5 Things You Didn’t Know About the Coast Guard Auxiliary
What is the Coast Guard Auxiliary? We’ve all heard of the Coast Guard, which is the smallest military branch in the United States, and they’re not just with the military; they’re also with Homeland Security. The Coast Guard Auxiliary and the Coast Guard branch, however, are not the same thing. The Auxiliary is the civilian uniformed volunteer team of the Coast Guard. At first, this unit might sound a bit funny, but it’s essentially the reserve for the Coast Guard.
What Is the Coast Guard Auxiliary?
Many people who’ve never heard of this group before and are just learning about it might be asking, “Is the Coast Guard Auxiliary a joke?” We’re here to tell you that it definitely is not a joke.
Their main goal is to assist the Coast Guard in their efforts. The Auxiliary has a handful of missions, benefits, awards, ranks, and even uniforms. Keep reading to learn all about them. (For more details on the things below, you can check out the Coast Guard Auxiliary Handbook, but FYI, it’s long.)
1. Their 10 Core Missions Are Unique and Vital
One of the coolest aspects of the Auxiliary is the missions under their care. According to their website, the Coast Guard Auxiliary missions consist of about 10 major missions; here are a few important ones listed below:
- Aviation: This part of the Coast Guard Auxiliary is called AUXAIR. They play a huge role in helping the Coast Guard with search-and-rescue missions, and they can be navigation aids, help with pollution response, and much more.
- Coast Guard Support: This role the Auxiliary can play is pretty self-explanatory. They can assist with Coast Guard food services, clergy, health care, language interpretation, and even communication between Coast Guard members and their families.
- Marine Safety and Environment Protection: The Auxiliary helps with boat inspections. Though it may sound unimportant, boat inspections are vital for the safety and protection of marine wildlife and the environment.
- Recreational Boating Safety: Those in the Auxiliary can assist the Coast Guard in inspections of recreational boating vehicles. Part of this mission also consists of educating the public about safe boating practices.
- Recruiting: Auxiliarists can assist in Coast Guard recruiting efforts.
2. They Get Many Coast Guard Benefits
The Auxiliary has a lot of benefits for their participants. Among those benefits are things like uniforms and awards, which are explained in more detail below. Another benefit Auxiliarists can take part in is being able to purchase anything at Coast Guard Exchange stores with proper identification, like a uniform, with a Coast Guard Auxiliary ID.
Members can also get tax exemptions, access to certain perks within the Coast Guard Federal Credit Union, and can even get Coast Guard Mutual Assistance when needed.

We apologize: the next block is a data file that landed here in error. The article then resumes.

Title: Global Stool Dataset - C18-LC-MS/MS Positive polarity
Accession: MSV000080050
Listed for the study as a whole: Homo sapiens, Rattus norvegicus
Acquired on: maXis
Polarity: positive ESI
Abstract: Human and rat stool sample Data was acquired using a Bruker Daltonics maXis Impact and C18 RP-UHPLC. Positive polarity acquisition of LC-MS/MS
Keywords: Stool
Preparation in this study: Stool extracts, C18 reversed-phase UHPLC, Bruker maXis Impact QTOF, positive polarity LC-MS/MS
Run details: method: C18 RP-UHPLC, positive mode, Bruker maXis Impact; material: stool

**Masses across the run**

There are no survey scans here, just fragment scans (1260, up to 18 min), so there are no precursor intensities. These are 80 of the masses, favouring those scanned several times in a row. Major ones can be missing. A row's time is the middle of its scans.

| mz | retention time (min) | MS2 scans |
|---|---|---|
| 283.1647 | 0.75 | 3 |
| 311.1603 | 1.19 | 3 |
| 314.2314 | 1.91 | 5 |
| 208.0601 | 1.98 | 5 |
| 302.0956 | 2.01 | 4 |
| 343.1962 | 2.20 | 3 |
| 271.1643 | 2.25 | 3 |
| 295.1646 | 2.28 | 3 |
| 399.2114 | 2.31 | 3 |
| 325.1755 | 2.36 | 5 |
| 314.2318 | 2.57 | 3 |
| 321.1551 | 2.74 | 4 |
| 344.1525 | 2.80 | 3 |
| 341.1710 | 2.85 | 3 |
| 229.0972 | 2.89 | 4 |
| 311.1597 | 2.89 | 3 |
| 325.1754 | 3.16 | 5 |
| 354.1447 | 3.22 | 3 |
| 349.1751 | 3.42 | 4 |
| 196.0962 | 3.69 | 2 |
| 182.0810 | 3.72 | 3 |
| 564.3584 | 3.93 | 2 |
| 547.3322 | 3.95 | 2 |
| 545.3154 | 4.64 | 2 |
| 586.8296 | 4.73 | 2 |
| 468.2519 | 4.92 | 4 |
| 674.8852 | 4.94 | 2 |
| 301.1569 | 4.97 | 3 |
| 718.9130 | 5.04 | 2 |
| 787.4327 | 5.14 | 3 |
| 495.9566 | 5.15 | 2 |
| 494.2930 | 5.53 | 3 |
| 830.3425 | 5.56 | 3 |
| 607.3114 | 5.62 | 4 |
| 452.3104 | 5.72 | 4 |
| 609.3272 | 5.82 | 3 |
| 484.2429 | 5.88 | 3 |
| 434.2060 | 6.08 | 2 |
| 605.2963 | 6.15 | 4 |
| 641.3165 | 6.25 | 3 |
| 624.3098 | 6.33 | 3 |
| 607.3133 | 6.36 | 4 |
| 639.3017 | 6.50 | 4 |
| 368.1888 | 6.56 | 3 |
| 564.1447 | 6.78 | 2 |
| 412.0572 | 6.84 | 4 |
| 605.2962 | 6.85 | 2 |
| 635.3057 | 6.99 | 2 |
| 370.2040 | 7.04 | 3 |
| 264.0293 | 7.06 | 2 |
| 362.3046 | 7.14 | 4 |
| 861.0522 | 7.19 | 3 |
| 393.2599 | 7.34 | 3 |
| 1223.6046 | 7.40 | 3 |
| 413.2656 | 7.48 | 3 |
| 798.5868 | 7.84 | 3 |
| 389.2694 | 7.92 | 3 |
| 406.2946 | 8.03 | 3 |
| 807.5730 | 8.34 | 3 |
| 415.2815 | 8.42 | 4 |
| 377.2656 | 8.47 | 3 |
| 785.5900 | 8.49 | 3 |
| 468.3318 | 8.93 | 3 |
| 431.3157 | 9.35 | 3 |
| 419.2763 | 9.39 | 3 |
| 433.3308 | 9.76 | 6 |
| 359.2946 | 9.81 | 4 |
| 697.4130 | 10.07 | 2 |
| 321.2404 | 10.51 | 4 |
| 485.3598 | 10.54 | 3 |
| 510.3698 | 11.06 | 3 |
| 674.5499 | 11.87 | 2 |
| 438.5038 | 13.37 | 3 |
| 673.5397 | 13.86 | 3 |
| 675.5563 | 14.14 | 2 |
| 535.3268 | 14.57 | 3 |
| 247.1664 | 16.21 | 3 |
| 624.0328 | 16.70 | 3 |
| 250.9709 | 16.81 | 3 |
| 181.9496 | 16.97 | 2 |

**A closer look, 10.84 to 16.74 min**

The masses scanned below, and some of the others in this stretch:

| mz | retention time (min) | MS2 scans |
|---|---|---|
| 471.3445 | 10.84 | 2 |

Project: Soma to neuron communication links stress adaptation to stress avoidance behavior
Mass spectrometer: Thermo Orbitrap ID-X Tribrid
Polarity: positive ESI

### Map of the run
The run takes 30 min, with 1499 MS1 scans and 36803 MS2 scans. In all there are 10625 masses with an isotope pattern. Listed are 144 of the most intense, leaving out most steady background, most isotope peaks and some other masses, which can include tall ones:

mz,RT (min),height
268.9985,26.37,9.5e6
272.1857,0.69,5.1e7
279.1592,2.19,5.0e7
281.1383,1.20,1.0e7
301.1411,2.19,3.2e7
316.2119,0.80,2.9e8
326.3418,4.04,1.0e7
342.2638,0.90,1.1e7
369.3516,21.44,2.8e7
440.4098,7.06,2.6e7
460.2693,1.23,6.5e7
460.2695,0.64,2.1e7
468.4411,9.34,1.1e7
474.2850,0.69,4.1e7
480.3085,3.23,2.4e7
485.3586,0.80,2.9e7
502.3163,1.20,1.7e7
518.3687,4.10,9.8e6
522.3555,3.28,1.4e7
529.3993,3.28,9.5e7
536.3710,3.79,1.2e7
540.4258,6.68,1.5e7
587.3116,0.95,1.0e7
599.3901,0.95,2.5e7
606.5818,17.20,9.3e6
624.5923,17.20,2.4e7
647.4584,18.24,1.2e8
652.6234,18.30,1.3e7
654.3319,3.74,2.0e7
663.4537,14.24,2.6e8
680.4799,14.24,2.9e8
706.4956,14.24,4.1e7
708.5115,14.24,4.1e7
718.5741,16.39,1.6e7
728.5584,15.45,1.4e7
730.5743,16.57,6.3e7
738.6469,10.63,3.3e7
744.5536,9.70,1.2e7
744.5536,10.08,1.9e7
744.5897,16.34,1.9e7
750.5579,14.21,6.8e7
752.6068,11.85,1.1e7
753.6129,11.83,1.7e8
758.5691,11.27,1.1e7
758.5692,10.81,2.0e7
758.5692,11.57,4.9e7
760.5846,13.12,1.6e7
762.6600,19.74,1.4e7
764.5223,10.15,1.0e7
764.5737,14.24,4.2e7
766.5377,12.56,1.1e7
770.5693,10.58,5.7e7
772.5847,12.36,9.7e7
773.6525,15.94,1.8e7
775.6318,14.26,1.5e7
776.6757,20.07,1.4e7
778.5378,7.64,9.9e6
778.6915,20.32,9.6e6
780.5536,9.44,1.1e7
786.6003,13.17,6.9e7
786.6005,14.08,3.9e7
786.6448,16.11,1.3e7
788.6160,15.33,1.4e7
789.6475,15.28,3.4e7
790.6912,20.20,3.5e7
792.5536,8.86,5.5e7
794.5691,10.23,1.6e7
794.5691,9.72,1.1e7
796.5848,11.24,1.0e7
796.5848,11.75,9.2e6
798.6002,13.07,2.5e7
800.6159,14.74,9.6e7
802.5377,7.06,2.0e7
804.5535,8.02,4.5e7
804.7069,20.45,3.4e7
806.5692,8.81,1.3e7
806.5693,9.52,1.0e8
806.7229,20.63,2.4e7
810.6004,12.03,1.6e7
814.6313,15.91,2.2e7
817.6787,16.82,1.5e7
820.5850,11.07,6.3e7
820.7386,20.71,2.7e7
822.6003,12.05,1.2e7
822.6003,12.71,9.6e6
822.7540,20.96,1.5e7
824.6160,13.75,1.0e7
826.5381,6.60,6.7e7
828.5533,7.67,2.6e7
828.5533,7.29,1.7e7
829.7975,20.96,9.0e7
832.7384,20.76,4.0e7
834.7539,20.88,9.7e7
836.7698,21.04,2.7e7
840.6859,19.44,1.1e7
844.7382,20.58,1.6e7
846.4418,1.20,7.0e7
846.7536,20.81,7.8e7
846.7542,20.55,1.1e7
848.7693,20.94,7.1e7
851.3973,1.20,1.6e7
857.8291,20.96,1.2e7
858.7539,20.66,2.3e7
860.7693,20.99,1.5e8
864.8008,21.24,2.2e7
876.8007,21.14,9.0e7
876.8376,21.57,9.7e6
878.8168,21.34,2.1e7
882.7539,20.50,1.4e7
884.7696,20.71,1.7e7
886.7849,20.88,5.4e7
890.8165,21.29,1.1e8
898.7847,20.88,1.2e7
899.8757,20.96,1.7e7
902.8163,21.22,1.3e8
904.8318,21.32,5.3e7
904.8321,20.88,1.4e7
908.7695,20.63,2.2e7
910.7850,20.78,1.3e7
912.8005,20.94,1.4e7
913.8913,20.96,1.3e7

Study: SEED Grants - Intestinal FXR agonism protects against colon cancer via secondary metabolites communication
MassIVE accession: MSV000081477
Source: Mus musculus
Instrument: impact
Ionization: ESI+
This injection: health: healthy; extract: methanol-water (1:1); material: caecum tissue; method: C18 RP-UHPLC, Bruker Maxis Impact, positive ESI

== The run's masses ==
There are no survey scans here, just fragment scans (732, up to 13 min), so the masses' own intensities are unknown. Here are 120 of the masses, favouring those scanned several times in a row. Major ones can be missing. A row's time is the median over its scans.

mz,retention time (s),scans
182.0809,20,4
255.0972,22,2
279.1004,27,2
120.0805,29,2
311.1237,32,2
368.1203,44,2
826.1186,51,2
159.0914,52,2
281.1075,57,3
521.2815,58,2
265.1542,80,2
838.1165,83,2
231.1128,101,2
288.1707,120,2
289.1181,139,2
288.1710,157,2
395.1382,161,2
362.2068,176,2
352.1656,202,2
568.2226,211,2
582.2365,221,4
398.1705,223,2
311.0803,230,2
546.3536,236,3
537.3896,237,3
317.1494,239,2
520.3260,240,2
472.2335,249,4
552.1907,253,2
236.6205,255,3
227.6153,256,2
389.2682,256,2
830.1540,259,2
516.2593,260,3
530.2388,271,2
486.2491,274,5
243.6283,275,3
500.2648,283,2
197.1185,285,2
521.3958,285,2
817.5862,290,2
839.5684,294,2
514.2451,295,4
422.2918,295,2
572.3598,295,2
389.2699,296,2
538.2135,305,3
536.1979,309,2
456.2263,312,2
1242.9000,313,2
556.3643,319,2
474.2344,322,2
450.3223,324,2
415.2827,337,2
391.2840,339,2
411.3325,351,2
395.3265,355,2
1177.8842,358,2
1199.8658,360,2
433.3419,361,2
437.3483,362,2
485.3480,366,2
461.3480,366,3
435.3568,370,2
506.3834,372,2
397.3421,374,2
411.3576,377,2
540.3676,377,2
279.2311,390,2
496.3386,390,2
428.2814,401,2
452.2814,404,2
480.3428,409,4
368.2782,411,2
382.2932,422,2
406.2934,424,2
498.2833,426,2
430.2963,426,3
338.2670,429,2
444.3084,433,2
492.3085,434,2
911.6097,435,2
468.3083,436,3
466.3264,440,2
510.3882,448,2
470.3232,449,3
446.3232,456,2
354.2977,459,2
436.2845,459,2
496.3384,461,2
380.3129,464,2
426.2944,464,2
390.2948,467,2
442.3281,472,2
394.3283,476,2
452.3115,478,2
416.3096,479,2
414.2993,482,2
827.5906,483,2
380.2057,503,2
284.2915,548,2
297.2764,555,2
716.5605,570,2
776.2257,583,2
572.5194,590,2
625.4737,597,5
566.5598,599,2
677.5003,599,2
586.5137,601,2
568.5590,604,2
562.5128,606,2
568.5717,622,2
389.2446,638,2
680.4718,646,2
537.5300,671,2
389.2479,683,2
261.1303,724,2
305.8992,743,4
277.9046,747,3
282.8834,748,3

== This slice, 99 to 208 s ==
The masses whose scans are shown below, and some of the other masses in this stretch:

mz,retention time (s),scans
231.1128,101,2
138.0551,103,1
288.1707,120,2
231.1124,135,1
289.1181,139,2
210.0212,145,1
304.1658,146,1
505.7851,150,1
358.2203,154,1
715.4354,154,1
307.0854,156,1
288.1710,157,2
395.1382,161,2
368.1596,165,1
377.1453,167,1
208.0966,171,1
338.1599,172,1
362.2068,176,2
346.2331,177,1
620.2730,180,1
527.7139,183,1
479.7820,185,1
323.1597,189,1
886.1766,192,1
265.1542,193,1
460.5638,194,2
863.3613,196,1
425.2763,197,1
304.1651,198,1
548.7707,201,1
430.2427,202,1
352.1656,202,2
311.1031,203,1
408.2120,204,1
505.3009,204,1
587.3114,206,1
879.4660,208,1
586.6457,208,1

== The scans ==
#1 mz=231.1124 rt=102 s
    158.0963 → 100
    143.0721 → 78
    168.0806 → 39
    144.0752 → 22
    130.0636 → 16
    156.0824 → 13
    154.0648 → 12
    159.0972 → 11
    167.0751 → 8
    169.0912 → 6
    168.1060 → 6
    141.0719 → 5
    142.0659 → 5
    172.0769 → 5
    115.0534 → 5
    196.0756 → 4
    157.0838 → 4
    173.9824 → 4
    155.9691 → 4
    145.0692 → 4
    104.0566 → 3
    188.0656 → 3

3. They Can Earn Around 34 Different Ribbons
Like other military branches, those who volunteer in the Auxiliary can receive awards and recognitions; these awards are often symbolized with Coast Guard Auxiliary ribbons and medals. These 34 ribbons available to be earned by the Auxiliary can be worn on uniforms, just like with other branches of the military.
4. Their Ranks Aren’t Like Military Ranks
The Coast Guard Auxiliary ranks are different from other military ranks, but they’re still pretty simple to understand. The ranks begin with Flotillas, who take care of most of the daily Auxiliary tasks. Groups of Flotillas form Divisions.
Divisions groups are then formed into Districts/Regions; Districts are supervised by an active-duty member of the Coast Guard, usually a Commander.
Above Districts/Regions are Areas, which consist of Deputy National Commodores who are responsible for three geographical areas of the U.S. The entire Auxiliary is supervised by those in the National rank; they are in charge of Auxiliary policy-making and administration.
5. They Have Different, Unique Uniforms From the Coast Guard
Understanding the Coast Guard Auxiliary uniform is pretty simple. Just like with the rest of the military, there’s a lot of variety with the uniforms, but the Auxiliary has a little more leeway with their uniforms. The dress uniforms are just like the Coast Guard dress uniforms, but the buttons and the braid are silver, and there’s an Auxiliary-specific insignia on the uniform.
The Auxiliary also has an Operational Dress Uniform; this can be worn with polo shirts and baseball caps. These uniforms are still very military-style, but they’re a little more relaxed than some other military branches.
Joining the Coast Guard Auxiliary
To join the Auxiliary, applicants have to be at least 17 years old and have a U.S. Social Security Number. Good news, though: The Coast Guard Auxiliary age limit doesn’t exist. There isn’t a maximum age limit for those wanting to join, but you do have to prove that you’re able to perform the duties required of a specific role/position within the Auxiliary.
The Coast Guard Auxiliary may seem confusing at first, but this part of the military does a lot for us. Their efforts in things such as search and rescue and boating safety have undoubtedly saved thousands of lives. Their assistance to the Coast Guard is essential and beneficial for all.
The appearance of U.S. Department of Defense (DoD) visual information does not imply or constitute DoD endorsement. | Photo by Joseph P Cirone | U.S. Coast Guard District 5